Searching over 5,500,000 cases.


searching
Buy This Entire Record For $7.95

Download the entire decision to receive the complete text, official citation,
docket number, dissents and concurrences, and footnotes for this case.

Learn more about what you receive with purchase of this case.

Dale v. Young

Supreme Court of South Dakota

December 16, 2015

JAMES IRVING DALE, Petitioner and Appellant,
v.
DARIN YOUNG, Warden, South Dakota State Penitentiary, Respondent and Appellee

Considered on Briefs August 31, 2015.

As Amended February 29, 2016.

APPEAL FROM THE CIRCUIT COURT OF THE THIRD JUDICIAL CIRCUIT CODINGTON COUNTY, SOUTH DAKOTA. THE HONORABLE JON R. ERICKSON, Judge.

JEFF LARSON, Sioux Falls, South Dakota, Attorney for petitioner and appellant.

MARTY J. JACKLEY, Attorney General; PAUL S. SWEDLUND, Assistant Attorney General; PATRICK T. PARDY, Special Assistant Attorney General, Pierre, South Dakota, Attorneys for respondent and appellee.

SEVERSON, Justice. GILBERTSON, Chief Justice, and ZINTER, WILBUR, and KERN, Justices, concur.

OPINION

Page 73

SEVERSON, Justice

[¶1] James Dale filed an application for a writ of habeas corpus alleging that his penitentiary sentences were miscalculated. The habeas court denied Dale's application. We affirm.

Background

[¶2] In 2001, Dale pleaded guilty to third-degree burglary and possession of burglary tools for his role in burglarizing the Watertown Municipal Golf Course. The circuit court sentenced Dale to two consecutive terms of incarceration: 10 years for burglary and 5 years for possession of burglary tools. The court entered separate judgments of conviction for each count. Dale was granted parole in 2007.[1]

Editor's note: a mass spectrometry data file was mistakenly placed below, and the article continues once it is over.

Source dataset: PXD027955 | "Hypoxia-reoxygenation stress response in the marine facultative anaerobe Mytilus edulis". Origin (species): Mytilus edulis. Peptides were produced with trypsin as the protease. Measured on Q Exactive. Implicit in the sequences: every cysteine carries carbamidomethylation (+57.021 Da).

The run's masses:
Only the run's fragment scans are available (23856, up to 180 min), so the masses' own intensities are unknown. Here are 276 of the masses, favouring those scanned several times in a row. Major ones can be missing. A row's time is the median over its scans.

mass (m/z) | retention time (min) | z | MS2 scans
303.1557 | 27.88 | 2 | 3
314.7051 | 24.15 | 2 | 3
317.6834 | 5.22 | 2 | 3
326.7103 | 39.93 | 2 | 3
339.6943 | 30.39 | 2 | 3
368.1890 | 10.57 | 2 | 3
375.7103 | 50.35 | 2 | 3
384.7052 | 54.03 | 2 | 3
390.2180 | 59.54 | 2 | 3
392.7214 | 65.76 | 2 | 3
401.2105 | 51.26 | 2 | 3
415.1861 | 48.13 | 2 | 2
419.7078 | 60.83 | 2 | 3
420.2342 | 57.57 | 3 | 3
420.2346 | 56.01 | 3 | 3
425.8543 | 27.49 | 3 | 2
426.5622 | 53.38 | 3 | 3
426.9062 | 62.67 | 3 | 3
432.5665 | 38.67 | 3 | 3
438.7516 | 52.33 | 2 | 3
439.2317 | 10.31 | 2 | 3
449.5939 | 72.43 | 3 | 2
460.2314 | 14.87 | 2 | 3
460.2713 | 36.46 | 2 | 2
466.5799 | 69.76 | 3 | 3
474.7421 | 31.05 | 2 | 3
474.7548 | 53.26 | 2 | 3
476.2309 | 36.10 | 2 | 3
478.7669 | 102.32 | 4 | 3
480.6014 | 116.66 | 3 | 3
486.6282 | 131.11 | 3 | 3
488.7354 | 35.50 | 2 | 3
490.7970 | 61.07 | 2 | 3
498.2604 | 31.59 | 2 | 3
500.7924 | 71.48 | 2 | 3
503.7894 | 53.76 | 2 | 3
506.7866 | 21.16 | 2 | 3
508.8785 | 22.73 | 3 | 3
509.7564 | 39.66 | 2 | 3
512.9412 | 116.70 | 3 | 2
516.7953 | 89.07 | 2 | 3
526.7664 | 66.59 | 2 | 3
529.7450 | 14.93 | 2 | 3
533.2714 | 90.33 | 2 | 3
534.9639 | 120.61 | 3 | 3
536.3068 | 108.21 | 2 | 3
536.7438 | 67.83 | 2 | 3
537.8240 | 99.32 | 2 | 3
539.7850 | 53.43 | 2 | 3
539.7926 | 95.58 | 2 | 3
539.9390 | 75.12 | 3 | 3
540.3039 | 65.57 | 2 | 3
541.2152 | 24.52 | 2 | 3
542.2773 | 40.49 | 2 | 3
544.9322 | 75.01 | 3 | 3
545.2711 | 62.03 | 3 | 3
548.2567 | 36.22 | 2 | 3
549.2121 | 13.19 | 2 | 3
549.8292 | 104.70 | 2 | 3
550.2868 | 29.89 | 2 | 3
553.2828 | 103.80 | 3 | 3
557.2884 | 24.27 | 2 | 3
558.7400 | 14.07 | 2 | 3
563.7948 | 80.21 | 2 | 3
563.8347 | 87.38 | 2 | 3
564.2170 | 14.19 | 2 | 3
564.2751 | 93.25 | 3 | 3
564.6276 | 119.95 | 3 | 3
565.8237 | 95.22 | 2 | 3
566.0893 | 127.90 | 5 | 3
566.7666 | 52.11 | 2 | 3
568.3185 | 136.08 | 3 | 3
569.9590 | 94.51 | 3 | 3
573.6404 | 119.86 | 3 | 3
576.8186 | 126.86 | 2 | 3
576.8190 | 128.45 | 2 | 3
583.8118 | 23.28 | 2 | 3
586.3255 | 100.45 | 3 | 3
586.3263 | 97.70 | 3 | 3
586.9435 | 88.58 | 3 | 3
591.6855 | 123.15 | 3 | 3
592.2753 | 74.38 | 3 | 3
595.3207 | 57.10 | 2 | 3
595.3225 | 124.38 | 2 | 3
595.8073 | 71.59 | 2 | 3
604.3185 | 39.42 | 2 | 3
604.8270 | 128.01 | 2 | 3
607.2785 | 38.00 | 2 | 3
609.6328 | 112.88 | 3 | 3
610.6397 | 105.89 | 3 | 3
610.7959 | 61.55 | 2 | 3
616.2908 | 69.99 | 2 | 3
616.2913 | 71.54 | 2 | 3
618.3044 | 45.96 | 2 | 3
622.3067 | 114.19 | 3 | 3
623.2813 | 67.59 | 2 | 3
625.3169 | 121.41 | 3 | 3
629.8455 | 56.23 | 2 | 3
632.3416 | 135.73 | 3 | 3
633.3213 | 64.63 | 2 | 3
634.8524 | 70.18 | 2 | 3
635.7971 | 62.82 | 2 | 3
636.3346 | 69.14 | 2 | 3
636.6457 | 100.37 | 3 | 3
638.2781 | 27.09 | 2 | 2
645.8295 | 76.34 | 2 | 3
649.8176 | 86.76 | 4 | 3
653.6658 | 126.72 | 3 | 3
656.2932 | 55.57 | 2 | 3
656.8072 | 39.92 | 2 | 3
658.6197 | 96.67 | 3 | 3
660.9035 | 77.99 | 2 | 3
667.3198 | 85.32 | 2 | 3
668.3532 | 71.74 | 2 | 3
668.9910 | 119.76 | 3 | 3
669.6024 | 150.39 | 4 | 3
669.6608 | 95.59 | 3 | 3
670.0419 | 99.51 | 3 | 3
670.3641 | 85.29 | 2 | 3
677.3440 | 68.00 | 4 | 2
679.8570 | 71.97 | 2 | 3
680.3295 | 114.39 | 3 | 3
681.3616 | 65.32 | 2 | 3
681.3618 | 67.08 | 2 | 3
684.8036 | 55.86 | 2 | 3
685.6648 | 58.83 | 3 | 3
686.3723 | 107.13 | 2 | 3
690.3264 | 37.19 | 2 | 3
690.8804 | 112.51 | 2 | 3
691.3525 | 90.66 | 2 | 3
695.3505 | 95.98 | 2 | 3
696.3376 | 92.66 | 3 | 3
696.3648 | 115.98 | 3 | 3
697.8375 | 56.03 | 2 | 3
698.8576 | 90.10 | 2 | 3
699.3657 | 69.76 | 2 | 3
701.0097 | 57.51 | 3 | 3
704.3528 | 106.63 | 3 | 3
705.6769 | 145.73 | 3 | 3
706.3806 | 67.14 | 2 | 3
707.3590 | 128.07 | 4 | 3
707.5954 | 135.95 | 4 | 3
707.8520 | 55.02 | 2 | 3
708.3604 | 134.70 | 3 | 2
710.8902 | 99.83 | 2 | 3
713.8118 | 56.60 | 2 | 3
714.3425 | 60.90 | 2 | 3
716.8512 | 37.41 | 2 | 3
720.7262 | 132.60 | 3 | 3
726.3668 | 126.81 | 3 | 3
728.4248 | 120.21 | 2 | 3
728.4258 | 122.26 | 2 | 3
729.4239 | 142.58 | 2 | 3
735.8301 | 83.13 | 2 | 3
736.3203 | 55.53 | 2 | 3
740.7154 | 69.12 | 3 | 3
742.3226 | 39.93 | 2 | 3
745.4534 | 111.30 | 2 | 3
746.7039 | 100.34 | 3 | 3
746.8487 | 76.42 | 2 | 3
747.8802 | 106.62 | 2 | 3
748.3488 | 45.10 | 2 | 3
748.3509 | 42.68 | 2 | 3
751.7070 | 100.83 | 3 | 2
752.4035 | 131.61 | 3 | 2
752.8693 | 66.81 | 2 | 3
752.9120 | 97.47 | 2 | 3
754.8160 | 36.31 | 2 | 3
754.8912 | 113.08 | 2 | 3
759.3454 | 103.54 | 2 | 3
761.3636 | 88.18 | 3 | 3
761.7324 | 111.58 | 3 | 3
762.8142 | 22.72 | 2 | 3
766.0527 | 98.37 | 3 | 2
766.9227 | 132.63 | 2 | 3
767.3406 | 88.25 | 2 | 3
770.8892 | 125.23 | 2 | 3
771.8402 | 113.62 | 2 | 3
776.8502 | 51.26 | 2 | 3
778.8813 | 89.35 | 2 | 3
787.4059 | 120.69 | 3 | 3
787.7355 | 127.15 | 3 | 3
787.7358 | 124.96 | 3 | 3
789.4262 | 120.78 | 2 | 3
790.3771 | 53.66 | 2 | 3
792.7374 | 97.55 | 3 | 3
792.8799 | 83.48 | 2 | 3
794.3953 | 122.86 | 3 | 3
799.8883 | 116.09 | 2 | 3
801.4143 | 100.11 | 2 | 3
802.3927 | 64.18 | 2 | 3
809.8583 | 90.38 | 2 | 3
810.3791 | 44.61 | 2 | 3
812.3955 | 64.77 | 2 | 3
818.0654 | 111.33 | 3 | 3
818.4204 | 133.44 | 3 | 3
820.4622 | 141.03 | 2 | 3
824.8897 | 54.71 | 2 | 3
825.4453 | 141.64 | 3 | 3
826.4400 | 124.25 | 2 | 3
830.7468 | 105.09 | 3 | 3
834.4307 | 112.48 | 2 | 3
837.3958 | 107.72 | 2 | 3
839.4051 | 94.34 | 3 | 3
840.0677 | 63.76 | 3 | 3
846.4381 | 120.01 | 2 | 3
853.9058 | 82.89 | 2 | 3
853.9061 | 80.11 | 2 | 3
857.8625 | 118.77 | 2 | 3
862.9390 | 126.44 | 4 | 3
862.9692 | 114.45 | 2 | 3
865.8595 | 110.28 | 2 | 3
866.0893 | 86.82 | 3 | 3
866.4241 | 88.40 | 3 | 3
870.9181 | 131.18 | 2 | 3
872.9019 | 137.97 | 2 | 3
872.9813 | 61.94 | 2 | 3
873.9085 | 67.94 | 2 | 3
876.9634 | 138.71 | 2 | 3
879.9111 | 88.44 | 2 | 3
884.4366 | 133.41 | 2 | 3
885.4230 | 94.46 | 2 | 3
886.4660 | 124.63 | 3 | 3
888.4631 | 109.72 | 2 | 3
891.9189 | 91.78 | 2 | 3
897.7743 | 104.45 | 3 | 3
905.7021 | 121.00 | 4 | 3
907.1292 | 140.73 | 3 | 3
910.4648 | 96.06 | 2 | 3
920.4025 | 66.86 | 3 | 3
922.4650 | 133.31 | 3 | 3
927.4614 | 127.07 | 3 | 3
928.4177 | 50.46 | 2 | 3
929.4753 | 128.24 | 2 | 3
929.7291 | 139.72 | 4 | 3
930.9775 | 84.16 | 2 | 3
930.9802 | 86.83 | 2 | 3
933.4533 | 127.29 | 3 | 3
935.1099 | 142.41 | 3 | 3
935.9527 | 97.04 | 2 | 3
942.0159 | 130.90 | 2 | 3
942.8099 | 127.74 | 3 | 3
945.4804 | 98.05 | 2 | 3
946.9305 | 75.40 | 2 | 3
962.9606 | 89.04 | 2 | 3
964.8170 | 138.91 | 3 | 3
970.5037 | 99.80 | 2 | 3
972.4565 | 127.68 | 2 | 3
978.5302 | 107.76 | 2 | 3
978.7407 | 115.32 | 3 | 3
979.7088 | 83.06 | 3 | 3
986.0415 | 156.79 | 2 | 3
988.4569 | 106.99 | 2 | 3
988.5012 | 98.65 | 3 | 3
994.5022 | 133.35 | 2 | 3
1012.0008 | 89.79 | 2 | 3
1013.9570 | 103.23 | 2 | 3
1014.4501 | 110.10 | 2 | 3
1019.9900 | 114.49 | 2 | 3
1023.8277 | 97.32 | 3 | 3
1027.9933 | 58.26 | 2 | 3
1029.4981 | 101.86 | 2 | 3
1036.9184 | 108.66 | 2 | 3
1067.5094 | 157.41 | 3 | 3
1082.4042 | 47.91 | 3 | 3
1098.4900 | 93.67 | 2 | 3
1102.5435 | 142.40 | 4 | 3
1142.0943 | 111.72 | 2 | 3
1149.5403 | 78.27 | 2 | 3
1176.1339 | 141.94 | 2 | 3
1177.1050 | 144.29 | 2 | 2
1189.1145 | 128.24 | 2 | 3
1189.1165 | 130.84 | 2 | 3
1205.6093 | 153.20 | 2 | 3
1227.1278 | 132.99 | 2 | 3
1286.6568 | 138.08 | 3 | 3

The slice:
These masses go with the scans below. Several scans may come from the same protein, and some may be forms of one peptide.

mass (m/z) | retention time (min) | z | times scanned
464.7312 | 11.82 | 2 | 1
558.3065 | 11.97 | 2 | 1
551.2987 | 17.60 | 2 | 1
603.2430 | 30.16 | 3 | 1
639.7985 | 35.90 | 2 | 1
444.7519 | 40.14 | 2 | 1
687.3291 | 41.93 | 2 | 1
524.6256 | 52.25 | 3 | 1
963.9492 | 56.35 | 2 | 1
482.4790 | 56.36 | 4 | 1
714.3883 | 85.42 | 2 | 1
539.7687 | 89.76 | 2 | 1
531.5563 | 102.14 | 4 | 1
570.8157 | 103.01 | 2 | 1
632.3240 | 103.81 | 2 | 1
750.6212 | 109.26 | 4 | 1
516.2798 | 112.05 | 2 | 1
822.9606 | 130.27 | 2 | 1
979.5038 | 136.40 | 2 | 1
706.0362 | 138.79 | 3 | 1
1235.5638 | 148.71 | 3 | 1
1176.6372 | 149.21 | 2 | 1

[¶3] After his release, Dale committed another burglary in Minnesota. He was convicted of second-degree burglary and possession of burglary tools. On May 31, 2012, the South Dakota Board of Pardons and Paroles (parole board) generated a parole violation report regarding the Minnesota burglary convictions. Consequently, Dale was re-incarcerated in South Dakota for violating his parole.

[¶4] Dale filed an application for a writ of habeas corpus. He maintained that, under SDCL 24-15A-19, his separate judgments of conviction resulted in separate sentences. Had his sentences been calculated separately, Dale claimed he would have been " paroled to" his 5-year consecutive sentence after reaching his initial parole date on his 10-year sentence. Using his method of calculation,[2] Dale determined that he served the entirety of his consecutive sentences on September 2, 2011, and was no longer on parole when the parole board generated his violation report on May 31, ...


Buy This Entire Record For $7.95

Download the entire decision to receive the complete text, official citation,
docket number, dissents and concurrences, and footnotes for this case.

Learn more about what you receive with purchase of this case.